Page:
Corn pops under heat threat, orange juice surges, gas gushes
Feb 1, 2013 at 4:10 PM
Here is this week’s edition of Futures File, our weekly commodities wrap-up:
Corn Pops under Argentine Heat
On Friday, corn reached the highest price since early December, climbing to over $7.46 per bushel. Prices rallied as the market grew more concerned about hot and dry weather in Argentina threatening that nation’s crop. Argentina is the world’s fourth-largest corn producer, and its April to May harvest is especially important because it comes when the world’s corn stockpiles are getting low.
This week’s rally may have changed the outlook on the price charts as well, with some “technical” corn traders noting that corn has broken its downward price pattern. As of midday Friday, corn for March delivery was worth $7.41, up 21 cents (+2.9%) on the week.
As corn prices rose this week, so too did soybeans, which climbed 40 cents per bushel (+2.8%) to $14.80 by midday Friday. Farmers across the Midwest closely watch the prices of both commodities to make crucial decisions as they invest in seed, fertilizer, equipment and land to prepare for the upcoming growing season.
Orange Juice Bursts Higher
Orange juice prices rose this week amid concerns about crop quality. Prices for frozen concentrated orange juice (FCOJ) rose as much as 9.8 cents per pound (+8.6%) during the week. The primary concern among traders is a disease known as “citrus greening” which causes premature fruit dropping. Ongoing dry weather across Florida could exacerbate the disease in the world’s most prominent orange-producing region. These concerns have led the USDA to lower its estimates for Florida’s orange production twice already this season; another crop update is expected next Friday, February 8. FCOJ for March delivery was worth $1.21 per pound midday Friday.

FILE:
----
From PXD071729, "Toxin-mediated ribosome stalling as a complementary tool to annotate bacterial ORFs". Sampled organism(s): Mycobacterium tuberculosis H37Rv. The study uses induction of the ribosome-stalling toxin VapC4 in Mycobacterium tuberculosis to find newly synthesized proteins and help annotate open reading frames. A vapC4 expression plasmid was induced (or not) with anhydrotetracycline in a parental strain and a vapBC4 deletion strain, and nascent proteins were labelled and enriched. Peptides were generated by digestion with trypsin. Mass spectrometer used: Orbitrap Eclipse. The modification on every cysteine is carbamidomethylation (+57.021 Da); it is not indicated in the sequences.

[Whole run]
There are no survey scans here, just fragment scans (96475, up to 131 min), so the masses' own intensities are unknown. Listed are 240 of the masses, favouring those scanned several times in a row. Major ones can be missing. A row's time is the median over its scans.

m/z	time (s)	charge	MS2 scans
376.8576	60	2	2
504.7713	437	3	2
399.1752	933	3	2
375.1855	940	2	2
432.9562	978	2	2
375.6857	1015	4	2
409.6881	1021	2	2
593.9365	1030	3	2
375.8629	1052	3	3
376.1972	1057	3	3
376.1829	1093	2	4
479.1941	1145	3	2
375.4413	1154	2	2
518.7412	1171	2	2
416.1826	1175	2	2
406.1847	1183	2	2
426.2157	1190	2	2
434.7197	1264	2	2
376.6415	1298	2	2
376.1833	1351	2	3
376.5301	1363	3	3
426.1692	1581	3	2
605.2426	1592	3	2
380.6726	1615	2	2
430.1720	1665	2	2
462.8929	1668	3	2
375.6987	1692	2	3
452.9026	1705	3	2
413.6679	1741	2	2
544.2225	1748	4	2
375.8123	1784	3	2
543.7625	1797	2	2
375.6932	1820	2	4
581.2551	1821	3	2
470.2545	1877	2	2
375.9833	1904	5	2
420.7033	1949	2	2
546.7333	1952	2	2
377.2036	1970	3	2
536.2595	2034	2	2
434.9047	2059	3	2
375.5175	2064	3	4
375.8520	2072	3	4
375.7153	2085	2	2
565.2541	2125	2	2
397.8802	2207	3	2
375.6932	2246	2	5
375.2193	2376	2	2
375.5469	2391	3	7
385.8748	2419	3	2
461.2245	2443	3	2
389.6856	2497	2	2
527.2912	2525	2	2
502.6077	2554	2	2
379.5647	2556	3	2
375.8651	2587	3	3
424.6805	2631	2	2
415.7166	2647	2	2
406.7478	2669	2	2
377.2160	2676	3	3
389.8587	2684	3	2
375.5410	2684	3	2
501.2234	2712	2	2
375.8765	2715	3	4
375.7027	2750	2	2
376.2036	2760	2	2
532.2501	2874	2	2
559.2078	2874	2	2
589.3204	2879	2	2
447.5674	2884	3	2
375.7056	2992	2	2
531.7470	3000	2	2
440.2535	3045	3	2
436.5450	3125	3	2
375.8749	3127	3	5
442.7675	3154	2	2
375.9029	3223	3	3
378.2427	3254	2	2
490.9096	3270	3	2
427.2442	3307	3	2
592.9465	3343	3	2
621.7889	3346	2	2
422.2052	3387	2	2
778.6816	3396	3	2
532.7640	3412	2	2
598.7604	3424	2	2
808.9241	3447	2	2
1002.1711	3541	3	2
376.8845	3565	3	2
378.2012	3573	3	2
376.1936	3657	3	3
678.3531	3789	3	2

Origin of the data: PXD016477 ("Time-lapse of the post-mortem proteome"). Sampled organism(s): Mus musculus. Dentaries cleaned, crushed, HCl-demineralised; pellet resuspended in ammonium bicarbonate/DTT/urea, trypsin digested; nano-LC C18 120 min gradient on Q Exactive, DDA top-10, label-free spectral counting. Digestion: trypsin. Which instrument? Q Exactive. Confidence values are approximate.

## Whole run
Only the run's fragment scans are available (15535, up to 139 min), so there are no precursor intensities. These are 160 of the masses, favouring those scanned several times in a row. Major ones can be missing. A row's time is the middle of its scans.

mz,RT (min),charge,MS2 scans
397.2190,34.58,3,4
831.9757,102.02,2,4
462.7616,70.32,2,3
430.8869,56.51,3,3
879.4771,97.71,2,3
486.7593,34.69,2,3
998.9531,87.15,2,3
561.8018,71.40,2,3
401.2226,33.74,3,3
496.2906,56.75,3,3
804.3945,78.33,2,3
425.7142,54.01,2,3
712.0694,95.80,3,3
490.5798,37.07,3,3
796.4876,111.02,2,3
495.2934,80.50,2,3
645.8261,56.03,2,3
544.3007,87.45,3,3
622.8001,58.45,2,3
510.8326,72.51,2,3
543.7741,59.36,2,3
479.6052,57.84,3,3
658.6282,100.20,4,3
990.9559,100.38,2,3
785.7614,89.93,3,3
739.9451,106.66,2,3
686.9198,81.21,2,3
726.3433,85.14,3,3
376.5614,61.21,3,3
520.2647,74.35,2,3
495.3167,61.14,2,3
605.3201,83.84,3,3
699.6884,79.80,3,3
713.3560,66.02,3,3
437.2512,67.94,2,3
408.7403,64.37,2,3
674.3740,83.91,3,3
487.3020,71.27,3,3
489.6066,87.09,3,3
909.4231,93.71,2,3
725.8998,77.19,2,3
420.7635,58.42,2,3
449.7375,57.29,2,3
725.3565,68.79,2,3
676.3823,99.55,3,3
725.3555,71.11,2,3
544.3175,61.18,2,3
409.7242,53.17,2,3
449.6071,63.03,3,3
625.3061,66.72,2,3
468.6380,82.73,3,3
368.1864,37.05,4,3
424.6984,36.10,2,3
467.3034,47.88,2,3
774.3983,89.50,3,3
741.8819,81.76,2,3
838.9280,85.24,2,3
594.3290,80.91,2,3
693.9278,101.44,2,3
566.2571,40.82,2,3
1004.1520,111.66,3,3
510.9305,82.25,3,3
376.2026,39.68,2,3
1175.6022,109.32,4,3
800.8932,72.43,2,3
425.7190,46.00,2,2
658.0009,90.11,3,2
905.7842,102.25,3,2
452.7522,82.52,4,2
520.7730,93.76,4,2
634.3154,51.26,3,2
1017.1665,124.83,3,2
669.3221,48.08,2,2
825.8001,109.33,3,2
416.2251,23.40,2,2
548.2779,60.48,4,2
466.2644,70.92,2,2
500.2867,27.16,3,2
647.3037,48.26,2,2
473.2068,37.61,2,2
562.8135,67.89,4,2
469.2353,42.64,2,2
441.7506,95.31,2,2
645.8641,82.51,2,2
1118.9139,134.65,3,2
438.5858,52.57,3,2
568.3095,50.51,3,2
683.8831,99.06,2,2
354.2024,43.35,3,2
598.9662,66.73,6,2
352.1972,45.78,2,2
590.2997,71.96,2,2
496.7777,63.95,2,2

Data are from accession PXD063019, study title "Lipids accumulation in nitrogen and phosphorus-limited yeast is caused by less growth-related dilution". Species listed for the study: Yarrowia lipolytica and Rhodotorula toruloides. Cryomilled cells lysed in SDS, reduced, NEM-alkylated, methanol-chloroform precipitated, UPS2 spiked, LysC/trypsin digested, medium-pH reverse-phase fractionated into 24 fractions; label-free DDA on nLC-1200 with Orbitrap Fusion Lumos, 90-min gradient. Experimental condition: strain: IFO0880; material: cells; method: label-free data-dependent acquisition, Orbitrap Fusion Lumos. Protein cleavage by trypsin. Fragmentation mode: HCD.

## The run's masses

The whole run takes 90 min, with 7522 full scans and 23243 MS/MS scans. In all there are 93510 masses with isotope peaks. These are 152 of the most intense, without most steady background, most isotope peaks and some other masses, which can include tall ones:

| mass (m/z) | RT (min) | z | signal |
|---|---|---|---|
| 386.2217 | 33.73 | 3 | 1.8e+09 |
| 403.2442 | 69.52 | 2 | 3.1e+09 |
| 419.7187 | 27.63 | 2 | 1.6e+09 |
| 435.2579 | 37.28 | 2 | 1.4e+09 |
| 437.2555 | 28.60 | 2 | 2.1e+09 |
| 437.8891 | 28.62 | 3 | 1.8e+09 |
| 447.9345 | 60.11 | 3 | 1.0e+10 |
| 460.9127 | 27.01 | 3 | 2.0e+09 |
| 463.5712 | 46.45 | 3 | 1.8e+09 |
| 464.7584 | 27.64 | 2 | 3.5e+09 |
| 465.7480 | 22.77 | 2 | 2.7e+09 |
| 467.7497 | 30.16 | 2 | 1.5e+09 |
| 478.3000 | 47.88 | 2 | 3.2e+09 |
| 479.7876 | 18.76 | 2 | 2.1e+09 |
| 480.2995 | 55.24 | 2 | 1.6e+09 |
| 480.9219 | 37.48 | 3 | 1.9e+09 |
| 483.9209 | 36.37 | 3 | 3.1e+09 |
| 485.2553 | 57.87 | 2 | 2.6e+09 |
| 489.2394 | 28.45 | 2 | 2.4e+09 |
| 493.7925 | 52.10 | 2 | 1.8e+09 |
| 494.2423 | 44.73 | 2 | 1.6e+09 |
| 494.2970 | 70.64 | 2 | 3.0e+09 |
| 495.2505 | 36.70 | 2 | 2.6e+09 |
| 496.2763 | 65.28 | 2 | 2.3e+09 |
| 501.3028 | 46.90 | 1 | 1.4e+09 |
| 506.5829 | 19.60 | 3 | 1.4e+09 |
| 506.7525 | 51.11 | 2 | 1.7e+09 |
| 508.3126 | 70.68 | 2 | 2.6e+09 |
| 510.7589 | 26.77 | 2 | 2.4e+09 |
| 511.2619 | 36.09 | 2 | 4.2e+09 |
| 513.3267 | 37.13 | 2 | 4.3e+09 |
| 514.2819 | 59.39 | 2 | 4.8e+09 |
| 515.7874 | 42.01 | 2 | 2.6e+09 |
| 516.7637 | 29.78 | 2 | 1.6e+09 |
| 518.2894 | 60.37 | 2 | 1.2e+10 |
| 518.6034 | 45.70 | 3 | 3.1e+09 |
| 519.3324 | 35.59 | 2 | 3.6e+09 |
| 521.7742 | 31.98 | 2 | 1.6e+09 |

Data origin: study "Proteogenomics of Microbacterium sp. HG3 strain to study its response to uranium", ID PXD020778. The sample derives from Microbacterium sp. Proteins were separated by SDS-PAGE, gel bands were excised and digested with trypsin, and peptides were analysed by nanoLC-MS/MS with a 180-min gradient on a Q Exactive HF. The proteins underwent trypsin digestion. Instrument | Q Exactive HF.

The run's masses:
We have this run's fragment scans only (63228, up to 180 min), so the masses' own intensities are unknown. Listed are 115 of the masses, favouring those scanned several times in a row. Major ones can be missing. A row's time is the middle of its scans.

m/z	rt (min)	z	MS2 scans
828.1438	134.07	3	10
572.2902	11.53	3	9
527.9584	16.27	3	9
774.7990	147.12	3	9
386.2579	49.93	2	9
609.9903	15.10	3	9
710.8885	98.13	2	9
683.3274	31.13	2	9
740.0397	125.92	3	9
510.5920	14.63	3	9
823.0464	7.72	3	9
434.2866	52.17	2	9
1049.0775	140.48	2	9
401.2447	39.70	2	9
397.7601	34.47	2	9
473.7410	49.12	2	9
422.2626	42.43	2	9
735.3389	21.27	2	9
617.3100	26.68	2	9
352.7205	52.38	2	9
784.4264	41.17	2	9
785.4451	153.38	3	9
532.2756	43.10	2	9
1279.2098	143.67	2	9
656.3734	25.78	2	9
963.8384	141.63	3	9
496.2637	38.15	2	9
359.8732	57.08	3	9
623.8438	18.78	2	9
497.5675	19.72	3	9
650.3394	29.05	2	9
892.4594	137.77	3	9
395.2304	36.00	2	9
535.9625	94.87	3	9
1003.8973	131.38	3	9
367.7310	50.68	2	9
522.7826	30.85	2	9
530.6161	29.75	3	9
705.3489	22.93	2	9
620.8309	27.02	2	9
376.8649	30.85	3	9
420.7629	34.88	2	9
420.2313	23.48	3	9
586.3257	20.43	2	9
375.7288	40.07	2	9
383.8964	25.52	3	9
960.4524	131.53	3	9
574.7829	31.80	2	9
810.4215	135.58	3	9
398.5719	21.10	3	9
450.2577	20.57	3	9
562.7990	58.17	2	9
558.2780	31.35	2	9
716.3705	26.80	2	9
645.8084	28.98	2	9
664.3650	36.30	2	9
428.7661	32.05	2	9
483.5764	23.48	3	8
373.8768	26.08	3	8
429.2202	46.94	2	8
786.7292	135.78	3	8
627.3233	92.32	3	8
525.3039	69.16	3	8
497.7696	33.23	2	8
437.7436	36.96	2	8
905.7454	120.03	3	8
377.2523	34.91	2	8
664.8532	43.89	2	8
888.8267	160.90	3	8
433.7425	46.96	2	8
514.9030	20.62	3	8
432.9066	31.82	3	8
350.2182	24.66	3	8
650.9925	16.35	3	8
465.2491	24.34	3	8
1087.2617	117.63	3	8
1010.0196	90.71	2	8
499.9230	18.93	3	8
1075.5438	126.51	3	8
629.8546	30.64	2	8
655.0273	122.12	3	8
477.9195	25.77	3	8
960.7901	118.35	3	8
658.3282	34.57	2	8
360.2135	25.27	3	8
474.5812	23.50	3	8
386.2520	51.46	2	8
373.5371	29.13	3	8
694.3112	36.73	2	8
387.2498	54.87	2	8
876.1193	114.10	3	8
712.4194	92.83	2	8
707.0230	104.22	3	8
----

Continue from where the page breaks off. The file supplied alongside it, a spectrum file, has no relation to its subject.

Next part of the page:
Gasoline Gushes Skyward
Prices for unleaded gasoline surged another seventeen cents higher this week, pushing over four-month highs. Gasoline has gotten 12% more expensive over the last few weeks, driven higher by a slew of refinery closures.
Historically, late winter is a period of low gasoline demand, but the closures are reducing the available supply of gasoline, causing drivers to feel a pinch at the pump. Some analysts warn that prices could continue to rise as demand increases from its currently low level, potentially making this summer another expensive driving season.
The price for March gasoline, which represents wholesale gasoline, without taxes or other fees, was worth $3.0575 per gallon as of midday Friday.
Opinions are solely the writer's. Walt Breitinger is a commodity futures broker in Valparaiso, IN. He can be reached at (800) 411-3888 or www.indianafutures.com. This is not a solicitation of any order to buy or sell any market.